Tired all the time

Do you leap out of bed ready to face the day ahead, taking all that life throws at you in your stride? No? Well you’re not alone - ask anyone and they’re likely to tell you that at some stage of their life they’ve felt tired, really tired and had to drag themselves out of bed each morning, only to stagger through the day and then collapse on the couch at the end of it.

 

Some common symptoms of fatigue include:

  • Lack of motivation

  • Lowered immunity – frequent colds or infections

  • Muscle aches and joint pain

  • Poor memory and concentration

  • Neurological complaints such as irritability, depression and headaches

  • Changes in appetite

 

It may seem that fatigue is just a symptom of a modern busy lifestyle, but this doesn’t have to be the case. Lack of quality sleep and high stress levels (which often occur together) are one obvious cause of fatigue but thankfully there are a number of simple tools available to help you manage stress and promote restful sleep.

 

Other possible underlying causes that should be investigated if you just can’t seem to shake it include:

 

  • Nutritional deficiencies, particularly of iron, B vitamins and magnesium

  • Low thyroid function Low adrenal gland function – this is worsened by the use of stimulants such as caffeine and sugar

  • Chronic infection – such as Epstein Barr Virus (glandular fever) or candida

  • Low blood sugar levels – or more accurately, unstable blood sugar levels

  • Allergies – food or environmental

 

As with anything it’s best to start with the simplest solution and work your way from there; in most cases that first step is to look at diet, exercise and lifestyle. Are you getting enough sleep, drinking too much caffeine, eating poorly, not exercising enough or maybe exercising too much?

 

A varied diet rich in whole, unprocessed foods, with lots of vegetables, adequate protein and minimal sugar, caffeine and alcohol is the foundation of good health. For people struggling with their energy levels a B-group supplement and a magnesium supplement have been known to do wonders. Make sure you look for B vitamins at a dose in the region of 25-50mg per tablet. When it comes to magnesium, powdered supplements work well, partially due to their absorption rate over a tablet, but also because most good formulations contain other co-factors that are difficult to physically cram into the tablet. Look for a magnesium supplement that can easily provide 300mg of elemental magnesium per day, preferably one that is bound to citrate, aspartate or amino acid chelate (this will be on the label), and if possible, one that also has co-factors such as potassium, calcium, B-vitamins and vitamin C.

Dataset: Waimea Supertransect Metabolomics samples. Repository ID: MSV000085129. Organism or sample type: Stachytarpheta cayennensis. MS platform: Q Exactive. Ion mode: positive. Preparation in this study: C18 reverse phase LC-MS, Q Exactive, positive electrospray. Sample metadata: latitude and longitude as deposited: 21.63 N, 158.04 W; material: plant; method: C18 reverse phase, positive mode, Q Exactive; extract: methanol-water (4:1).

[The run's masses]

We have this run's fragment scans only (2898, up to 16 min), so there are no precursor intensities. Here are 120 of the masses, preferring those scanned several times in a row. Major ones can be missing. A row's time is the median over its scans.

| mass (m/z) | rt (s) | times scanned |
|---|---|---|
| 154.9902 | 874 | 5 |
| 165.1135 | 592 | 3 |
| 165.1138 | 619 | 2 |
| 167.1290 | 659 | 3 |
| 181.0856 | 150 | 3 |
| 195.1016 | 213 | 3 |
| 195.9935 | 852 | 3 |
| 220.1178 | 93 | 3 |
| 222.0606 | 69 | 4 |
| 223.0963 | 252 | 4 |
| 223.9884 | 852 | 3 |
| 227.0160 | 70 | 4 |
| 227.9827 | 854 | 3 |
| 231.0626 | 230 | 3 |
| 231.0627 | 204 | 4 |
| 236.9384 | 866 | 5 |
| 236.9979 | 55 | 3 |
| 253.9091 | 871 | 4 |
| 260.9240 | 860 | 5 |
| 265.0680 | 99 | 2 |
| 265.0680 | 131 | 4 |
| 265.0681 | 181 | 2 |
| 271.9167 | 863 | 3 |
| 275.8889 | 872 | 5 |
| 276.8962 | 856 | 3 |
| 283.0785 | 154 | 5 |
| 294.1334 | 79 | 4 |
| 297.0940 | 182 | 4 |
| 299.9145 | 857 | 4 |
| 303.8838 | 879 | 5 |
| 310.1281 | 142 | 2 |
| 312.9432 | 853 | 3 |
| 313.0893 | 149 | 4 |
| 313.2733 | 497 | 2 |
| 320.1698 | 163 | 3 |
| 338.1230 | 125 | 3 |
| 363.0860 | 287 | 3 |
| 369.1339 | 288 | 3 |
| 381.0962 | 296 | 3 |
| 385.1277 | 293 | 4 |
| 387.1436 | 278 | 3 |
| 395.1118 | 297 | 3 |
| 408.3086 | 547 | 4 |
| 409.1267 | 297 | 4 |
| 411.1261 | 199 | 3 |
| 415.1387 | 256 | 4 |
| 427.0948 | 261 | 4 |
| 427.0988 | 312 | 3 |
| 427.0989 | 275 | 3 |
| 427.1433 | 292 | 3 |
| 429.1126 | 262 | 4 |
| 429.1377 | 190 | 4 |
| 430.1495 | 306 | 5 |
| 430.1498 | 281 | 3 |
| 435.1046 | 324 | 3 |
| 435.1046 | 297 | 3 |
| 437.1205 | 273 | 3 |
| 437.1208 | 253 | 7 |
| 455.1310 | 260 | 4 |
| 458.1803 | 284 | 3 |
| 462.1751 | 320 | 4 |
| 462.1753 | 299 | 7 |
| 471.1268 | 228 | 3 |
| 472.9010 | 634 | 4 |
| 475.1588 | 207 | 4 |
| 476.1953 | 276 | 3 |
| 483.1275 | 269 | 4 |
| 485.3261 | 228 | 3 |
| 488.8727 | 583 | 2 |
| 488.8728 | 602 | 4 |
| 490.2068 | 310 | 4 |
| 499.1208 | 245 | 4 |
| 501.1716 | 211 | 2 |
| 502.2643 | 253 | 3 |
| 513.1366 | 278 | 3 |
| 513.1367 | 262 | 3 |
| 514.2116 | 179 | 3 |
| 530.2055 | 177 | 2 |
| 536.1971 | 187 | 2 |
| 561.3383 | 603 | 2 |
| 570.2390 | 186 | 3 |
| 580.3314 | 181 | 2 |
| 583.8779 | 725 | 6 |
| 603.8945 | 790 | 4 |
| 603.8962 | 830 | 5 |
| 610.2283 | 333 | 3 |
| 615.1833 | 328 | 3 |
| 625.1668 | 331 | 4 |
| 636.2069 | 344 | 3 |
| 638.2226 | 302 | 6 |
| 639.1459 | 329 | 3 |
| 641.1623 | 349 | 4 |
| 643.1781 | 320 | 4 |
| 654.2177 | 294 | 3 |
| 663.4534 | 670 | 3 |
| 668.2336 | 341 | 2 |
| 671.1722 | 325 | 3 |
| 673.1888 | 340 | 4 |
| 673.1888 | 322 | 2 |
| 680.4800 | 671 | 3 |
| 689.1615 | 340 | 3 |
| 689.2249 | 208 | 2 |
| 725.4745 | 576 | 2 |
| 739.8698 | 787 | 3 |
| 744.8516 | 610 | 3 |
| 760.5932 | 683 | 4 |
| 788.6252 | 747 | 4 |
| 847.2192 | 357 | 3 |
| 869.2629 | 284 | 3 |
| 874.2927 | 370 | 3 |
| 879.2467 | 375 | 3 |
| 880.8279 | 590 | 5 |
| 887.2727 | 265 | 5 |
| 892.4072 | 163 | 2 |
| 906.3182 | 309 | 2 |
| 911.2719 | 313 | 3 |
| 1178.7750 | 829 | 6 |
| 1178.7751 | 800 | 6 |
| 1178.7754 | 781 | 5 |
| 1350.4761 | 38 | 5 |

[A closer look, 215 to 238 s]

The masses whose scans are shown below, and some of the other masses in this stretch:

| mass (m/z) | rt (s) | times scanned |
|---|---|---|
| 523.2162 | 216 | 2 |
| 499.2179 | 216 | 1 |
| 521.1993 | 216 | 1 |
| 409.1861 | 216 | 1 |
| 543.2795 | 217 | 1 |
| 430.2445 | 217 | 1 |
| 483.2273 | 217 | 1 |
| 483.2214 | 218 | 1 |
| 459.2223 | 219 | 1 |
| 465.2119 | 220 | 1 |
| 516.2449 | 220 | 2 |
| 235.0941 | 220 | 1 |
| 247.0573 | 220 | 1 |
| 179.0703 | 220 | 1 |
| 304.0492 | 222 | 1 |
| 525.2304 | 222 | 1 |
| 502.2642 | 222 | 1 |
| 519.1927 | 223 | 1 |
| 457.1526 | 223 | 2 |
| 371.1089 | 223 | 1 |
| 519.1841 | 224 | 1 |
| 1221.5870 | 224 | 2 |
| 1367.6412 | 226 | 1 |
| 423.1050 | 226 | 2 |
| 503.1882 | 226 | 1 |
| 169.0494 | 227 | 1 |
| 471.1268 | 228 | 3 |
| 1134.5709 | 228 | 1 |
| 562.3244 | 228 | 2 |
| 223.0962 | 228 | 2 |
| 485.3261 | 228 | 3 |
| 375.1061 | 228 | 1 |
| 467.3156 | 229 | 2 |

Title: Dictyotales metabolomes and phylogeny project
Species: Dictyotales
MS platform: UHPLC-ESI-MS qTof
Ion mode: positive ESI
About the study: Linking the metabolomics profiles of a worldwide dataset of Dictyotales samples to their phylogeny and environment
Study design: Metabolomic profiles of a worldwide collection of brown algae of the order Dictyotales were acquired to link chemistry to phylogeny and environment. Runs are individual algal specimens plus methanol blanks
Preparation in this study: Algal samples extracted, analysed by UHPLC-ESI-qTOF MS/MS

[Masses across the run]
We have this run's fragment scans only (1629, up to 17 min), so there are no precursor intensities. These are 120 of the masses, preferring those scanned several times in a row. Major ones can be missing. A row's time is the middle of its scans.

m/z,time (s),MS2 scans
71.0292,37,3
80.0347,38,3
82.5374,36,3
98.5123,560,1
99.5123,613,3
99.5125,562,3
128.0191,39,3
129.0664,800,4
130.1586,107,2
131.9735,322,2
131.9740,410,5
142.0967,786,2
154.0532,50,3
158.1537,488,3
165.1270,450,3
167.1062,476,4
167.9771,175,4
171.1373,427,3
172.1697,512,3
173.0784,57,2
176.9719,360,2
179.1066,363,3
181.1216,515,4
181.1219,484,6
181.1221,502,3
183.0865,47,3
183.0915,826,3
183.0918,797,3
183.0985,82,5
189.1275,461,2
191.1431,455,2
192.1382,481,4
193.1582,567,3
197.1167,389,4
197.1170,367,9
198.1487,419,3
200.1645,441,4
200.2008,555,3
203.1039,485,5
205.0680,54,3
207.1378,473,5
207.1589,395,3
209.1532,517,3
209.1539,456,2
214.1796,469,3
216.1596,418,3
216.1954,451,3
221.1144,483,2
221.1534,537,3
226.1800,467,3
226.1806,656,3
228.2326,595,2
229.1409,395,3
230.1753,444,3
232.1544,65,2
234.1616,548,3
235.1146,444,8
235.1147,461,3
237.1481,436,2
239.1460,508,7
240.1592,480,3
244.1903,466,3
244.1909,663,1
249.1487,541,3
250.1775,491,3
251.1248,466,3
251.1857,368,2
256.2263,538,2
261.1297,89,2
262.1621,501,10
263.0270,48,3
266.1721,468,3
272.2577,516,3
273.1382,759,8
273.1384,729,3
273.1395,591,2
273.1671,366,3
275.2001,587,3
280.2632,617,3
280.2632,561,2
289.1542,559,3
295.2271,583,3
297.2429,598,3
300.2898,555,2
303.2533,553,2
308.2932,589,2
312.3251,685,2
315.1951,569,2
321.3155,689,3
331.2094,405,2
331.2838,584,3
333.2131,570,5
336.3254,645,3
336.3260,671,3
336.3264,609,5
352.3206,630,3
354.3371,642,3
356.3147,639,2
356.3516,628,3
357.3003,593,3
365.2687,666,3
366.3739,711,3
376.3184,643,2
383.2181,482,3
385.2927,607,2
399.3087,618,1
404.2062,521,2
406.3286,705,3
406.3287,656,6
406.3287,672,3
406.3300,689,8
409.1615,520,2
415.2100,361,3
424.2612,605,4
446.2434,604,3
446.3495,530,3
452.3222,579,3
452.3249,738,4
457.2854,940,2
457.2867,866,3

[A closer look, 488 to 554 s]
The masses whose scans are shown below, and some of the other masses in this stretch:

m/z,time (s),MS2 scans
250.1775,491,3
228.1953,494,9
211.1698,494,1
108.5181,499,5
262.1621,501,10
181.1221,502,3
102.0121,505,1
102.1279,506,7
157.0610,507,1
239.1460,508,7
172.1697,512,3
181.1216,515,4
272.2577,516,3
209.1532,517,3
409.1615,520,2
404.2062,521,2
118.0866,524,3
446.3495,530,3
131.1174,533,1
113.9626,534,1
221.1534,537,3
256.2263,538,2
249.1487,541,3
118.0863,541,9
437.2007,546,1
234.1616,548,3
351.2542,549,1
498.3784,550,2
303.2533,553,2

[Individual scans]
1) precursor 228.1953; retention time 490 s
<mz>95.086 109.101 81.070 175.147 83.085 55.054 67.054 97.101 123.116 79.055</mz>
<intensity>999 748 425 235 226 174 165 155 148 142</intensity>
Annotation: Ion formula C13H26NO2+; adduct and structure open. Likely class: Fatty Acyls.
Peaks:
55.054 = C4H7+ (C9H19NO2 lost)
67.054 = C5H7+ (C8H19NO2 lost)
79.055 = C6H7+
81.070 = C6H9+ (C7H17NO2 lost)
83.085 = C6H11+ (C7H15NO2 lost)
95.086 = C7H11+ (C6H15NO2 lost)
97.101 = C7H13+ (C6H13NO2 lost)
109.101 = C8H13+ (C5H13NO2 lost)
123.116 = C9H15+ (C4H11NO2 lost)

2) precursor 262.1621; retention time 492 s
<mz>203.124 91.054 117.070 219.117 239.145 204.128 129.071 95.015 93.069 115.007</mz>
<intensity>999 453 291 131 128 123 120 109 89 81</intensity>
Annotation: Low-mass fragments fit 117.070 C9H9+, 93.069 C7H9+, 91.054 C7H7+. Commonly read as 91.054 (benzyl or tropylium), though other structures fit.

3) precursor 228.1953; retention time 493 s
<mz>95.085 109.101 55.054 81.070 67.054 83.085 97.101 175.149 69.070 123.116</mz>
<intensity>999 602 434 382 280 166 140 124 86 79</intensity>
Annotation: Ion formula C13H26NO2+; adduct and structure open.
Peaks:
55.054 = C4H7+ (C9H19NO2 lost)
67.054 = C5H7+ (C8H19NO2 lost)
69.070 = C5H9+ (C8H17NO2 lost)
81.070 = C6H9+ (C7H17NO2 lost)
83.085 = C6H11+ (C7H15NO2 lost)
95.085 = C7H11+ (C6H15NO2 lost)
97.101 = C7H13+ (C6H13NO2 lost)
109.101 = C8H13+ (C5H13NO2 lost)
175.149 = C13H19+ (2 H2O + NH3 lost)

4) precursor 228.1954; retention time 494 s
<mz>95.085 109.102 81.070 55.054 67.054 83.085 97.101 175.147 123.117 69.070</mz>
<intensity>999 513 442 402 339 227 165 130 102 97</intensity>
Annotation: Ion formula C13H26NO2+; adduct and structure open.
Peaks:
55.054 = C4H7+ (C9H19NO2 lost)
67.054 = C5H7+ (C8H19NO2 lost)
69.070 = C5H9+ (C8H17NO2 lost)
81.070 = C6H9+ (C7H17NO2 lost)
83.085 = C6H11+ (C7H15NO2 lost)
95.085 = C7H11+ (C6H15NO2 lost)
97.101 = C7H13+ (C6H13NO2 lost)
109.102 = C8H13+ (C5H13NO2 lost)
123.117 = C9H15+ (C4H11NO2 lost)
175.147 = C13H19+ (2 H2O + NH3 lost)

Exercise is essential for supporting our stress response, boosting the immune system and increasing energy levels – but too much or exercise that is too strenuous can have the opposite effect. If you are really exhausted gentle exercise and breath work is more likely to be the best exercise to start with. Gentle walking in the sun or outdoors in general and gentle yoga classes (i.e. not power or hot yoga) are ideal forms of exercise to help replenish our energy levels and negate stress.

 

Yoga poses that can boost energy include:

 

  • Sarvagasana (shoulder stand) – this helps to balance thyroid function and soothe the nervous system.

  • Any back bends will stimulate the adrenal glands and give a boost to your day. If you have trouble sleeping only do these early in the day. If you have adrenal fatigue other less stimulating and more restorative treatments are advisable.

  • Right nostril breathing – generates heat, energy, clarity and focus.

 

We often get so caught up in doing and trying to achieve that we may bypass one of the most calming and deeply beneficial yoga styles available: Restorative Yoga. Studies on women with breast and ovarian cancer (during and post treatment) found that regular restorative yoga reduced their anxiety and fatigue, improved their mood, sleep and overall quality of life. While there are no formal studies on restorative yoga and tired people, taking one class per week is very likely to be deeply beneficial.

 

Implementing all of these strategies should have you leaping out of bed in the morning; if they don’t then you may need to see a natural health care practitioner for individualised support.

 

 

Bibliography

 

  1. Murray, M & Pizzorno, J (1998), Encyclopaedia of Natural Medicine, Little Brown, Great Britain

  2. Osiecki, H (2002), The Nutrient Bible: Everything You Need to Know About Vitamins, Minerals, Amino Acids, Enzymes – Even Toxic Metals, 5th ed, Bio Concepts, Eagle Farm

  3. Haas, E (1992), Staying Healthy with Nutrition: The Complete Guide to Diet & Nutritional Medicine, Celestial Arts, Berkeley

  4. Braun, L & Cohen, M (2007), Herbs & Natural Supplements: An Evidence-based Guide, 2nd ed, Churchill Livingstone, Marrickville, NSW

  5. Mustian KM, Sprod LK, Janelsins M, Peppone LJ, Palesh OG, Chandwani K, Reddy PS, Melnik MK, Heckler C, Morrow GR, ‘Multicenter, randomized controlled trial of yoga for sleep quality among cancer survivors.’ Journal of Clinical Oncology, 2013 Sep 10; 31(26):3233-416.

  6. Danhauer SC, Tooze JA, Farmer DF, Campbell CR, McQuellon RP, Barrett R, Miller BE, ‘Restorative yoga for women with ovarian or breast cancer: findings from a pilot study.’ Journal of the Society of Integrated Oncology, 2008 Spring; 6(2):47-587.

  7. Danhauer SC, Mihalko SL, Russell GB, Campbell CR, Felder L, Daley K, Levine EA, ‘Restorative yoga for women with breast cancer: findings from a randomized pilot study.’ Psychooncology, 2009 April; 18(4):360-8.

 

JULIE WILSON

021-933-667

julie@nzyogamama.com

 

CLASSES HELD AT

Raor Beauty & Fitness Studio

426 Kamo Road

Kamo

Whangarei

 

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